If Ki has any effect whatsoever on the world around you its a physical phenomenon, and thus provable. Science (aka The Forces Of Logic) assume something is BS until the person who believes in it makes a solid case with ample proof for its existance.
{noting the correlation/suggestion that 'Forces of Logic' might = 'Forces of Good'} In fact, there is much in science that is convention or construct for the sake of progression. For example; I think it was Euclidean geometry that expressed the convention that 2 perpindicular intersecting lines make 90 degree angles, we can't prove it, so let's just agree.

As you had mentioned, in the most basic areas of science, we have quite a few occasions of convention or construct for the sake of progress. Sometimes it takes hundreds of years to prove the convention that we ran with. This should be noted when attempting to disprove Ki simply because it is not set up in line with today's logical construct.

Pythagoras was so obsessed with whole numbers and their power/beauty that he had what would today be called a cult surrounding that idea. One day one of his students said 'but what about the square root of 2?' and Pythagoras had him killed.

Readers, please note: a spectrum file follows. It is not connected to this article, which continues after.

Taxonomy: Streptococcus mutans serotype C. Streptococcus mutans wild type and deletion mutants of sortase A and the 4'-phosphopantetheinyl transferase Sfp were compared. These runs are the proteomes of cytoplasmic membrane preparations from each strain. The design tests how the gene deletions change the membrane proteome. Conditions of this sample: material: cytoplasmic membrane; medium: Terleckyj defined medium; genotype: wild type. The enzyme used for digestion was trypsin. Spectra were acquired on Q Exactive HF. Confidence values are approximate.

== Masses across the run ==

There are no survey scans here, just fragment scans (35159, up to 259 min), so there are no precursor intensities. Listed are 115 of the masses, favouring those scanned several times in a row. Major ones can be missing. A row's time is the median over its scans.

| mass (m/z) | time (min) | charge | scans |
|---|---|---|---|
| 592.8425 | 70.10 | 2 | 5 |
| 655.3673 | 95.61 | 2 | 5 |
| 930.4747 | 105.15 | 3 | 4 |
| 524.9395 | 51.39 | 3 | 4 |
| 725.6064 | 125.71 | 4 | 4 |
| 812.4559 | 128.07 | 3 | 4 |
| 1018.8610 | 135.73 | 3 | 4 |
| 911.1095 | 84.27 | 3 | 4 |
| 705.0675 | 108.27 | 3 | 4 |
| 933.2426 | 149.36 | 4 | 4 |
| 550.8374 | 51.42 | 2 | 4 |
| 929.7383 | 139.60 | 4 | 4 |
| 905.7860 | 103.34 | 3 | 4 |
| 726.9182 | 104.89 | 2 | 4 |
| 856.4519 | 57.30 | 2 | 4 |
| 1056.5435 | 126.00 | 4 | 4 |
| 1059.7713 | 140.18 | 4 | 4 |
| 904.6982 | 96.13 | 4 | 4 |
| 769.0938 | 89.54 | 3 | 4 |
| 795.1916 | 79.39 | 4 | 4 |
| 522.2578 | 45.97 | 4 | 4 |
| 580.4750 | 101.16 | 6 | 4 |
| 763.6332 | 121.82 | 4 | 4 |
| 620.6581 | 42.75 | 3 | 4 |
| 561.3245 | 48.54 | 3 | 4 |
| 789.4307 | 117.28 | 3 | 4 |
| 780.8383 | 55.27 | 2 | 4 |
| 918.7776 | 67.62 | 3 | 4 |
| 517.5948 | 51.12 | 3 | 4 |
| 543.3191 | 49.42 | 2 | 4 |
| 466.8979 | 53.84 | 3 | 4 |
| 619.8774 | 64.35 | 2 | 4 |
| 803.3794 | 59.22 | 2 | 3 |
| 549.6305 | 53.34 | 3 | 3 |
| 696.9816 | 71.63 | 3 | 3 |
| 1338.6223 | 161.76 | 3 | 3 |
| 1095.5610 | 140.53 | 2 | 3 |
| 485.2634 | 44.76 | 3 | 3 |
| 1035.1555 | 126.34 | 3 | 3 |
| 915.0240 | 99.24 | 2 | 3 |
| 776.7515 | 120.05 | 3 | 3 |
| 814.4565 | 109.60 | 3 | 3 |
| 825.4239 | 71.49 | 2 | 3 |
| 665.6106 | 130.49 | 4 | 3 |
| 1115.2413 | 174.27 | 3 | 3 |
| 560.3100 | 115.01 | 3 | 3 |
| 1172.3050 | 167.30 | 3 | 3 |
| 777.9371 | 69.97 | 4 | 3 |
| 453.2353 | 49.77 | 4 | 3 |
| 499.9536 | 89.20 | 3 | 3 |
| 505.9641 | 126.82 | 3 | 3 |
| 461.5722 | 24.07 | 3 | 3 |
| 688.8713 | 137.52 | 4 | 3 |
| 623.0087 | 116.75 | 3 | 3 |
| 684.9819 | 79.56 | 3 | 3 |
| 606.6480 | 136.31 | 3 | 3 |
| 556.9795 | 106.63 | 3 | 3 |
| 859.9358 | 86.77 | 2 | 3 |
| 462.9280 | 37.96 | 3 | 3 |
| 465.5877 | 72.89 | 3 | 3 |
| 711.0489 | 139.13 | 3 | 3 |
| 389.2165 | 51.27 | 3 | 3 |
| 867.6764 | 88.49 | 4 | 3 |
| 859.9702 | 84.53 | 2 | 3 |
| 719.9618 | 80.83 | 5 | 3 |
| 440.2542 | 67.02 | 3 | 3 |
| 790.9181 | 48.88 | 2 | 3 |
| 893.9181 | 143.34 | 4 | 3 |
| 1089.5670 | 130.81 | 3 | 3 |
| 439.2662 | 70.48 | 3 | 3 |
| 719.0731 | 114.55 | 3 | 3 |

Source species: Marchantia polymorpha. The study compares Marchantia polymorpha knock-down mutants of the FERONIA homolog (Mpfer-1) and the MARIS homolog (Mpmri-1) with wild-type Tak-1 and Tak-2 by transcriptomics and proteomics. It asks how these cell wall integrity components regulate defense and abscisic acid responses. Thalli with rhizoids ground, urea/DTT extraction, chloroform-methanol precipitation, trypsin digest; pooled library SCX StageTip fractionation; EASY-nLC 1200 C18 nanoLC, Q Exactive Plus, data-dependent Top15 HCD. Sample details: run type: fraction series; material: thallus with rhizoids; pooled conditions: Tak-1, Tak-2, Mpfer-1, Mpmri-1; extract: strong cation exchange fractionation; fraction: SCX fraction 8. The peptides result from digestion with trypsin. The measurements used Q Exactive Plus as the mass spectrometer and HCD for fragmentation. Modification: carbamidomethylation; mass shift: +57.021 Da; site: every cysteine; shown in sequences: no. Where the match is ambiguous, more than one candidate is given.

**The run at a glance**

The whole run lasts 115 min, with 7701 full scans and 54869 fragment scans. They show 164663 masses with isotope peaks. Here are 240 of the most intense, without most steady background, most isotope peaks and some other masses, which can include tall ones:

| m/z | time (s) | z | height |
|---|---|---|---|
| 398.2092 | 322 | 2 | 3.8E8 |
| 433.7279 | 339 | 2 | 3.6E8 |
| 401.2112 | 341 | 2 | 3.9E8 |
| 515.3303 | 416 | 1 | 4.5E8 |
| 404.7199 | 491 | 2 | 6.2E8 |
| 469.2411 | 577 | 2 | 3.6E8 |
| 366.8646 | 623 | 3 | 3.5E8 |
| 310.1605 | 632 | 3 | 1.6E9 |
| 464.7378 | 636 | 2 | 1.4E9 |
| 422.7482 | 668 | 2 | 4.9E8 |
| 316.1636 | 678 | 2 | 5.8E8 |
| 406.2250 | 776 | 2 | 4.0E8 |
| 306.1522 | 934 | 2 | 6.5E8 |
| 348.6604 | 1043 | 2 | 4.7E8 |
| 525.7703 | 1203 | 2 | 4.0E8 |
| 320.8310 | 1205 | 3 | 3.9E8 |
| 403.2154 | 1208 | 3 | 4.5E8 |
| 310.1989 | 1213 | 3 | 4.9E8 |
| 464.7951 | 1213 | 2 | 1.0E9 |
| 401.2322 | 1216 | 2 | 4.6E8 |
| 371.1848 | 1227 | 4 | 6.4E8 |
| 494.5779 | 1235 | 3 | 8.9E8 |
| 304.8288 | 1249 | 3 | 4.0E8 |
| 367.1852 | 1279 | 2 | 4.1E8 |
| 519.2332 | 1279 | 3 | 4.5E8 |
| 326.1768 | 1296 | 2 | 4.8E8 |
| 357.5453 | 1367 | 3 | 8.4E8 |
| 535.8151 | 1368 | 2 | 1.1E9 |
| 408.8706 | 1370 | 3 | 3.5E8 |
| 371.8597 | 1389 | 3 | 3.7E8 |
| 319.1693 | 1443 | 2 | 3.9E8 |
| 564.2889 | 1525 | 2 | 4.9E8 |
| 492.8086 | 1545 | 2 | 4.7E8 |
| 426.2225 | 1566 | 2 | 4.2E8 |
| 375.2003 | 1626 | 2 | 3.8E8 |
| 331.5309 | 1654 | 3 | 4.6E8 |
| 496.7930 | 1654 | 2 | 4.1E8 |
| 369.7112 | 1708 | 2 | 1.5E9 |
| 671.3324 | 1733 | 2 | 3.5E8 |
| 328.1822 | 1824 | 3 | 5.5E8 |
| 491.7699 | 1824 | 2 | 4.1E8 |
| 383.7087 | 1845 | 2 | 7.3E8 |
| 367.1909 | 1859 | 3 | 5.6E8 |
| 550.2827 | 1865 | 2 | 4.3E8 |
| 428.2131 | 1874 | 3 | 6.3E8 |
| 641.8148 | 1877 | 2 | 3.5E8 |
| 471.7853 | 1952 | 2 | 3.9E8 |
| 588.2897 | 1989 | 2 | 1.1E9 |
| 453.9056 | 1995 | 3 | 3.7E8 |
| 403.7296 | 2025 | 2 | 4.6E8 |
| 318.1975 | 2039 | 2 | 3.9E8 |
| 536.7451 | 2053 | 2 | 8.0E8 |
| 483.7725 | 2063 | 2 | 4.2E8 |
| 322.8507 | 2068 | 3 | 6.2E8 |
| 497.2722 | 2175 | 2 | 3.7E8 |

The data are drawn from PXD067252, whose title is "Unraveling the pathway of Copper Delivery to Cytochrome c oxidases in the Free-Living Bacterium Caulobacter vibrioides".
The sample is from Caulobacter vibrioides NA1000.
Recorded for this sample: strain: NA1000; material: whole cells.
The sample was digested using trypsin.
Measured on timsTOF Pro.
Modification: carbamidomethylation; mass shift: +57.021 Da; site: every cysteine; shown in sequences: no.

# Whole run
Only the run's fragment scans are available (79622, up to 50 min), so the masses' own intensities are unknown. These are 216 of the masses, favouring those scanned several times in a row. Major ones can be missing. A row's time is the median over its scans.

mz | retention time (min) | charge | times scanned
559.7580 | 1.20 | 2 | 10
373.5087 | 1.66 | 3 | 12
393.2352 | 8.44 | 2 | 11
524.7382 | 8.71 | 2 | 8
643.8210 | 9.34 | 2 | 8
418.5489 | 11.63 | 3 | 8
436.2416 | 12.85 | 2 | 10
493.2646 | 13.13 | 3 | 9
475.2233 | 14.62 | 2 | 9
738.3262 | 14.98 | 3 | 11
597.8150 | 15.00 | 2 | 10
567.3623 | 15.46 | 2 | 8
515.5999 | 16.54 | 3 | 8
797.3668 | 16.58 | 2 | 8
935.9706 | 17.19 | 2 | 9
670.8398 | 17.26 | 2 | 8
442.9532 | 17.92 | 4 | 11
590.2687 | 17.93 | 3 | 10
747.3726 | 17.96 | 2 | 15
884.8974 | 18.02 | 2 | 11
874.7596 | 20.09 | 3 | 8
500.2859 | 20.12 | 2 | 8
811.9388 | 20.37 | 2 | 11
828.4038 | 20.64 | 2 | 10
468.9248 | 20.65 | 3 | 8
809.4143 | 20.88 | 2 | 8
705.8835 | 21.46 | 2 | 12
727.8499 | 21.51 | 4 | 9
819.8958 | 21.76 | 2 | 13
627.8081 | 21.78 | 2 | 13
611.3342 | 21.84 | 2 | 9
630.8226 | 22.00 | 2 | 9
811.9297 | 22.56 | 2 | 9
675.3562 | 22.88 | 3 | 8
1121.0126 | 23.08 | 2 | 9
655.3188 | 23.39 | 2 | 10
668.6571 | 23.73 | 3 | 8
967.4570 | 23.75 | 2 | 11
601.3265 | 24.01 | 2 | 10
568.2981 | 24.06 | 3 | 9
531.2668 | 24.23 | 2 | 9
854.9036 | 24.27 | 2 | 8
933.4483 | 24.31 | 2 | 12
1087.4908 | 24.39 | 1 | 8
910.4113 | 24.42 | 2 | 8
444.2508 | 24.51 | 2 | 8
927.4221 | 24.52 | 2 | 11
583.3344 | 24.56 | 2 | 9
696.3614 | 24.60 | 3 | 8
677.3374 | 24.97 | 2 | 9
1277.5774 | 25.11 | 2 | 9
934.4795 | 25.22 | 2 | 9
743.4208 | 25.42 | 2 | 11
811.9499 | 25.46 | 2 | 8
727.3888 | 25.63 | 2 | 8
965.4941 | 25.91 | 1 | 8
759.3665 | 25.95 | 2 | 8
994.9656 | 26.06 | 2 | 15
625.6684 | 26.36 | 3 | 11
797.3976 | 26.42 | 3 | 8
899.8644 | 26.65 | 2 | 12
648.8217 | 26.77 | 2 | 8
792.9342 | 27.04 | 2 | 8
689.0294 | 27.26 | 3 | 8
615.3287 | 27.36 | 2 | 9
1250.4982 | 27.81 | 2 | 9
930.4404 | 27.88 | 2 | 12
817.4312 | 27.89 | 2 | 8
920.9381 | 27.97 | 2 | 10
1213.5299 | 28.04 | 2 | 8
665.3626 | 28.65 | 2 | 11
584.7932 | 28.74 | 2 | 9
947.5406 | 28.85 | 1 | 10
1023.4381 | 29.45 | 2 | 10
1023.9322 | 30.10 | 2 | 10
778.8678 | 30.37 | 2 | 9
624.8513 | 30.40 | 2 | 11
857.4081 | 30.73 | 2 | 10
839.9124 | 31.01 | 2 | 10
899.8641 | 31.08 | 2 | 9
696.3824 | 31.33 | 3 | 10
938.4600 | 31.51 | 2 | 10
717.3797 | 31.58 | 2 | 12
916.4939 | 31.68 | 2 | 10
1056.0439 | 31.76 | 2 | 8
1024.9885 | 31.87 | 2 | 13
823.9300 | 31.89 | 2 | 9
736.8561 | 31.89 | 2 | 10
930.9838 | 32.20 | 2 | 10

Though logic (the suggested force behind science) might seem to be perfect, it's practicioners are not always perfect. I won't reject the Pythagorean Theorem (note theorem, not 'law') just because he was a Looney. I'm a scientist and that simple little theory makes my day -=so=- much easier. So who am I to point a finger at a parcticioner/follower if Ki, or of Faith?

Many, many people have faith in Science. We assume that since a guy with a lab coat (a man of another cloth) tells us that bashing atoms at Cern will help us advance, we send billions of dollars. As of 2001 they've been working on creating black holes there...cool...but I must have faith that they know what they are doing with regard to the black holes.